I did this exhibit in 2010.
I used to know another amateur photographer who was constantly emailing around “I have a gallery opening!” invitations. I’m not sure how this particular idea popped into my head, but once I had the idea, it had to happen. I was going to be in NYC to speak at a conference, so I took the easel and one of my prints along and banged this off really quickly.
Most photographers have a “big one that got away” story, and this was one of them. About 20 seconds after this was taken, as I was putting my camera back in my bag, an elderly New York Lady walked into the picture from camera left – designer handbag, high heels, pearls, gloves, two little white dogs on leashes – the whole bit, stopped and looked closely at my print, sniffed loudly, and walked on. It would have been a perfect moment and the composition was just right, but I wasn’t fast enough with my camera to get the shot.
I had another project I was toying with, which was to produce a few of my best works and set up on a blanket down in SoHo with a sign, “fine art, $5” and see if I could sell any of it. To me, selling an artwork doesn’t make me feel vindicated or better; it’s confirmation of a sort that someone else saw what I saw, and that’s about it. But: I lived through the transition-period where photography went from ‘silver gelatine baryta prints’ to ‘giclee’ (inkjet) and there was a pretty radical re-adjustment of the dynamics of supply and demand; people seemed to think that a silver print was more special because it was harder to produce (not much, once you’re geared for it) and there were occasional sniffs of derision when someone tried to charge $500 for an inkjet print instead of a silver print. My feeling is that a great deal of art is ridiculously over-priced, and I resent the artificiality of scarcity-based pricing. At the time, photographers I knew were hanging prints for sale at $500 a print and selling none – I was thinking it’d be fun to be able to report, “I did a show in SoHo over the weekend and sold half of the plates I took.”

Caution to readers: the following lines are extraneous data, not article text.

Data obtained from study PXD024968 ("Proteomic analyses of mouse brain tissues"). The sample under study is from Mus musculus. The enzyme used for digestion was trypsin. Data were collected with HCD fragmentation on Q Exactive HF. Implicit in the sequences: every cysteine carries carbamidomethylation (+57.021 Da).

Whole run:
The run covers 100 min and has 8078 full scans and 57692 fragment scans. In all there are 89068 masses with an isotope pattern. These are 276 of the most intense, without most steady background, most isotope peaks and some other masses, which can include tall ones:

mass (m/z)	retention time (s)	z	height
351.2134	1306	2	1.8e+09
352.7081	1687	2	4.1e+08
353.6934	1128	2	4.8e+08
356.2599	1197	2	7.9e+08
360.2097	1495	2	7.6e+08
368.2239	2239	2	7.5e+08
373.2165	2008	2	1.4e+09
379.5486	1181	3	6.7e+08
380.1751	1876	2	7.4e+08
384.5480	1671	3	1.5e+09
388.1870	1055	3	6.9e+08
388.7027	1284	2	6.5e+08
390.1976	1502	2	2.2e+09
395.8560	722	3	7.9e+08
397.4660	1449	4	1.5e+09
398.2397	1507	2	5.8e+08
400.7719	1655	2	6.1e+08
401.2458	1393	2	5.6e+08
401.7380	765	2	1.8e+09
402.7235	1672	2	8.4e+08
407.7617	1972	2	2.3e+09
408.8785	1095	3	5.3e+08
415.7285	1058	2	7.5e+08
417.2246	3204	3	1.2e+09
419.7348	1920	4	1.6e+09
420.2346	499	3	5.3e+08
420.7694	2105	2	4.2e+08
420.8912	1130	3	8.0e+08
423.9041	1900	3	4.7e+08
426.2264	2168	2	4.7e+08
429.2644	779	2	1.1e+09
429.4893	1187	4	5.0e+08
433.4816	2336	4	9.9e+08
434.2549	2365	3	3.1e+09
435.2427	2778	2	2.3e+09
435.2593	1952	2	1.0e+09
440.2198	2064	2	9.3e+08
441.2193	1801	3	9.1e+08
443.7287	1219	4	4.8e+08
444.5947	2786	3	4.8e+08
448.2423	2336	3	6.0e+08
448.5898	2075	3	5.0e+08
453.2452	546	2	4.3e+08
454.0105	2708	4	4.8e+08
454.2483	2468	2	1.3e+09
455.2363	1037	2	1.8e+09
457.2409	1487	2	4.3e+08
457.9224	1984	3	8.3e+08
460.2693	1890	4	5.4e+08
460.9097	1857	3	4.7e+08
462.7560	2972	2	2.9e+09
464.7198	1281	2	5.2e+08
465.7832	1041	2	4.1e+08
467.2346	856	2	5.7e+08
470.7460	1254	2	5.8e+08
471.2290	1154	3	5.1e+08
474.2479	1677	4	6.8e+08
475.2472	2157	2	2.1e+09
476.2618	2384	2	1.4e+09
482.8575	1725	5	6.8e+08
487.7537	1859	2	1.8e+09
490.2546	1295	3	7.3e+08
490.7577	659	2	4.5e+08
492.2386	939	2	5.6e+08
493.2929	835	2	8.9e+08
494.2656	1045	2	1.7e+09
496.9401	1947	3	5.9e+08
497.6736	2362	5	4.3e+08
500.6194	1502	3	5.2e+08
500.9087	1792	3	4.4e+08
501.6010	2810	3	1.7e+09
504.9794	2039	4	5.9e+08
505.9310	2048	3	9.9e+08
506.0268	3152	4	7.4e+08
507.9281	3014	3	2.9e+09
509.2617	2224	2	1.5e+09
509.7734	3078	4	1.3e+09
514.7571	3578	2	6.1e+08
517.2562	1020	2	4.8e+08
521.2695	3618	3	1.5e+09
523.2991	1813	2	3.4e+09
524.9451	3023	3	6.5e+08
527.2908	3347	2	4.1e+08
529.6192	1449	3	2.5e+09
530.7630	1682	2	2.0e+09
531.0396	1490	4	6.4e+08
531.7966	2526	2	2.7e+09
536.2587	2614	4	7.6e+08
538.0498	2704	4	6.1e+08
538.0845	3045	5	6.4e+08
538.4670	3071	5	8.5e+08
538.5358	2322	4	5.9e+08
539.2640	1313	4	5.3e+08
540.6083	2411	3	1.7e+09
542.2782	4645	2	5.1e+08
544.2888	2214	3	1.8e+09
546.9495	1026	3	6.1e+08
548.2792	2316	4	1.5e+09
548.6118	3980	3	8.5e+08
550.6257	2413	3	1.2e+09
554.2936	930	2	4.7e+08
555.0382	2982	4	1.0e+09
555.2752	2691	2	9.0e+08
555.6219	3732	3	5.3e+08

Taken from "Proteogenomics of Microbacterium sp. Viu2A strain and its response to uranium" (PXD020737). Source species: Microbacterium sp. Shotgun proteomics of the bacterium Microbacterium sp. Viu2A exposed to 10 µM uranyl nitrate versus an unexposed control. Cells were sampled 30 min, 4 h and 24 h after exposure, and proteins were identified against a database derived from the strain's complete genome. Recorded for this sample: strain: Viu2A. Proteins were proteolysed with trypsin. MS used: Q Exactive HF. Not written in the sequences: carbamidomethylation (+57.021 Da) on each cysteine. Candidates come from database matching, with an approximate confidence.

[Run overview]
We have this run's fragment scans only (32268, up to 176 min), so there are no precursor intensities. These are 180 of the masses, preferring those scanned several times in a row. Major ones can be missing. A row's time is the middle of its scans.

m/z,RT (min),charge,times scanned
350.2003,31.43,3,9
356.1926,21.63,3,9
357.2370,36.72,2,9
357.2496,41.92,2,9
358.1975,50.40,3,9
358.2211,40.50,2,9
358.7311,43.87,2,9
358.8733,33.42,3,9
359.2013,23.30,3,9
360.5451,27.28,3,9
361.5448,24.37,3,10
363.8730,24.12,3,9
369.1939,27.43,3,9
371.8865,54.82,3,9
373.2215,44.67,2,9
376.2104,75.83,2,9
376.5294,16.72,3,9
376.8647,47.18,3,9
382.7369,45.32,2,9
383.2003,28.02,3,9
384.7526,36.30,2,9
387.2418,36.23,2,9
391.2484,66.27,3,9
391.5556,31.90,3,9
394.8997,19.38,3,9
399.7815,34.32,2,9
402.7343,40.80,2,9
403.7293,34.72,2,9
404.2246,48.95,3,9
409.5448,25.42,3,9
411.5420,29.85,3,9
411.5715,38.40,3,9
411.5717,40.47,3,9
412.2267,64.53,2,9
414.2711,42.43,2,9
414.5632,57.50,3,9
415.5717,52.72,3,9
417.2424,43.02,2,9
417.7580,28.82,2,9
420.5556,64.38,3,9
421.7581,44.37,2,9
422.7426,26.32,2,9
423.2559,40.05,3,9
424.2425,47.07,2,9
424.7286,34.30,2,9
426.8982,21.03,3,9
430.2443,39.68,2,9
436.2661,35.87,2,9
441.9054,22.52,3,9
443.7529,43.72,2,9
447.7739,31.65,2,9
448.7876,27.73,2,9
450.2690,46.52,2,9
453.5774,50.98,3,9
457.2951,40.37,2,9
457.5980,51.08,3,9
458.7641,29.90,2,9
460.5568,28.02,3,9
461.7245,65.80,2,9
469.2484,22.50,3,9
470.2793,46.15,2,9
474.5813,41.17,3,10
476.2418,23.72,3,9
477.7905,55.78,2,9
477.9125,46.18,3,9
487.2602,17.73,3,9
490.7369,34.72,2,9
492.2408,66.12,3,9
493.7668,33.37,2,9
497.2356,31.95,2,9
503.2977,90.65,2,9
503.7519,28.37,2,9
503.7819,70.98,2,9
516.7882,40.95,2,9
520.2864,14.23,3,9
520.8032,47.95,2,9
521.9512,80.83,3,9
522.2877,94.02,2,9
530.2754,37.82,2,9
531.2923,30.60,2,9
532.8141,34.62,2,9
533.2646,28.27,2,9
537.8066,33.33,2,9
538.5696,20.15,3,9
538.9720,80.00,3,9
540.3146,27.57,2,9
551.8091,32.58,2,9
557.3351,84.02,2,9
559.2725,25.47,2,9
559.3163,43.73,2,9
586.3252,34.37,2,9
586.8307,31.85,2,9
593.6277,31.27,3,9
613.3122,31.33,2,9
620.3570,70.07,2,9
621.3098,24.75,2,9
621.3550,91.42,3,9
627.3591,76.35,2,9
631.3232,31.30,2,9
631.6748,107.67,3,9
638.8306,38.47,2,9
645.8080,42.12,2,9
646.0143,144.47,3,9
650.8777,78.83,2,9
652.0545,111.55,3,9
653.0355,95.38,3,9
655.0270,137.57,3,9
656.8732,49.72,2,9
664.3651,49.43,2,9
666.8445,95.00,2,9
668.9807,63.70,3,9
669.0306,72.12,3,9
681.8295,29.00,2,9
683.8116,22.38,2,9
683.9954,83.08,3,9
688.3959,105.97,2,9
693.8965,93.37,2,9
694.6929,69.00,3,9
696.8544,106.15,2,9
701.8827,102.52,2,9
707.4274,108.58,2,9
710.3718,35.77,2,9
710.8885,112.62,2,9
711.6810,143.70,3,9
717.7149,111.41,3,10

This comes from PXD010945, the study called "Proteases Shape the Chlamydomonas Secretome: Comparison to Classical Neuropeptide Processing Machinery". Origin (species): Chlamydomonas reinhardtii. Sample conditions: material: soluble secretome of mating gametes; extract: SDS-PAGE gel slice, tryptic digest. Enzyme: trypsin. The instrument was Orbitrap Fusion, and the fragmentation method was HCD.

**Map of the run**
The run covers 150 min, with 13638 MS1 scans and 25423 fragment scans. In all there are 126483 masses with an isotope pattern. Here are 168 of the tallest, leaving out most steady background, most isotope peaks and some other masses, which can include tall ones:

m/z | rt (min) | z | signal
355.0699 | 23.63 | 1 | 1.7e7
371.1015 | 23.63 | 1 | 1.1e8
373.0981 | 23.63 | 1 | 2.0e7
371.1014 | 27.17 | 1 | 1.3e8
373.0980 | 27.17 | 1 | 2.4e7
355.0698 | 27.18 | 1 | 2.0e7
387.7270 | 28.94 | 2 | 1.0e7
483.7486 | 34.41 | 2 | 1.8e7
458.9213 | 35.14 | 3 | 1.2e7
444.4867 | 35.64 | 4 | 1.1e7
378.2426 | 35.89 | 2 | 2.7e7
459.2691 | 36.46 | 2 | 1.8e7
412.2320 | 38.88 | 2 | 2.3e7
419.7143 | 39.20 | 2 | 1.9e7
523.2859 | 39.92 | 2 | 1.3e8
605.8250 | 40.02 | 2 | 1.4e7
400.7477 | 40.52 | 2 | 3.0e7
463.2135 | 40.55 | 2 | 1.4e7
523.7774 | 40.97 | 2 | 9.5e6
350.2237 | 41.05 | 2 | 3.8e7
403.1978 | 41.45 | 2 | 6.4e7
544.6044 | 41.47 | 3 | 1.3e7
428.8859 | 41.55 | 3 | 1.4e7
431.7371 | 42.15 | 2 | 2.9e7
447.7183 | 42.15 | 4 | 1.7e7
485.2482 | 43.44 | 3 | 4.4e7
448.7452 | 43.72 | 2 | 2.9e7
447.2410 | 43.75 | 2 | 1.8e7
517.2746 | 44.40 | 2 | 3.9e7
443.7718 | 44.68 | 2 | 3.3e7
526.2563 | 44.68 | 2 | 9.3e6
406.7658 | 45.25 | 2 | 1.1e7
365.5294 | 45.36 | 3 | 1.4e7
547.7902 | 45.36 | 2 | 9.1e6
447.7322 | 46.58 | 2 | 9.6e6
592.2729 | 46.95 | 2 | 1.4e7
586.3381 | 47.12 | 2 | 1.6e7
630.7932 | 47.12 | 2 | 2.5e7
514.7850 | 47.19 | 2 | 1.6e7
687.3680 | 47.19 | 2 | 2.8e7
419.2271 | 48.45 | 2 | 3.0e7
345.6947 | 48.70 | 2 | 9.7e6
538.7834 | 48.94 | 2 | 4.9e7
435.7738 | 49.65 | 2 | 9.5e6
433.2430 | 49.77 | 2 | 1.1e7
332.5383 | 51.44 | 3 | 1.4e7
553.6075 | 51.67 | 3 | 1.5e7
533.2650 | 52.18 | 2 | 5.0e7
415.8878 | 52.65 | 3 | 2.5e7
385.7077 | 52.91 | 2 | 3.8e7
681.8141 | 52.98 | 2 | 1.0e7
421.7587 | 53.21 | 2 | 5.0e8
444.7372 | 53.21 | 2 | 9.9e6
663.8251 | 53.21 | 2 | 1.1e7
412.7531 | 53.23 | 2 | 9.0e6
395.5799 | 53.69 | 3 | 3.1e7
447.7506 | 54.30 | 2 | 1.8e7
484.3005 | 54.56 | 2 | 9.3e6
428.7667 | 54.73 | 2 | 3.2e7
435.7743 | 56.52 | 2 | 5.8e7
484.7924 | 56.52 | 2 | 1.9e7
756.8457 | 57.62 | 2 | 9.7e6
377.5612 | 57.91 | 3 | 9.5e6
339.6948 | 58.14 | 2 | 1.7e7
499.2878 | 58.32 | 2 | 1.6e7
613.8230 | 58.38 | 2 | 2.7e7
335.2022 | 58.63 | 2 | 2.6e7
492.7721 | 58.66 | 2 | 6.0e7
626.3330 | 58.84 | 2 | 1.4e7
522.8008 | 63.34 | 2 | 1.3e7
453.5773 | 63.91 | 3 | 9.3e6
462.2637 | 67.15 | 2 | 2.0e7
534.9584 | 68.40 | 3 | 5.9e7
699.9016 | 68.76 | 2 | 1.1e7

The question, to me, is one of “victory conditions.” I think we need to be brutally honest with ourselves, as artists, and ask ourselves how we define success and then be ruthlessly honest with ourselves as to whether or not we have contradictory goals. If my goal is to “have lots of people hang my art” then I should give it away. If my goal is “make lots of money” then I should do crowd-pleasers and market myself to the most receptive market/price-point. If my goal is to “never sell out” then I should do whatever I want to do and not care about what’s popular. I believe that there are many artists whose personal power flows from their understanding exactly what it is that they want to do. Then, they do it.
Terms like “giclee” or “silver gelatine print” make the art-work sound fancier than it is, if we just call it “photograph.” The word “pretension” literally applies: the artist is trying to pretend that their work is harder to do/more important/more significant/whatever than it is. Saying that a particular print was shown at The Guggenheim is also arguing that it’s more popular or has had better critical reception. A few years ago I got an email from someone who said that a certain wet plate I had done was exactly what they wanted for their bathroom. Unfortunately, I had already disposed of that plate, but I set up another one that was very similar (all plates are unique) and, in due course, sent it along. My victory conditions are that I am happy when other people like my stuff. I feel the same way about my soap: it makes me happy if someone says they like it.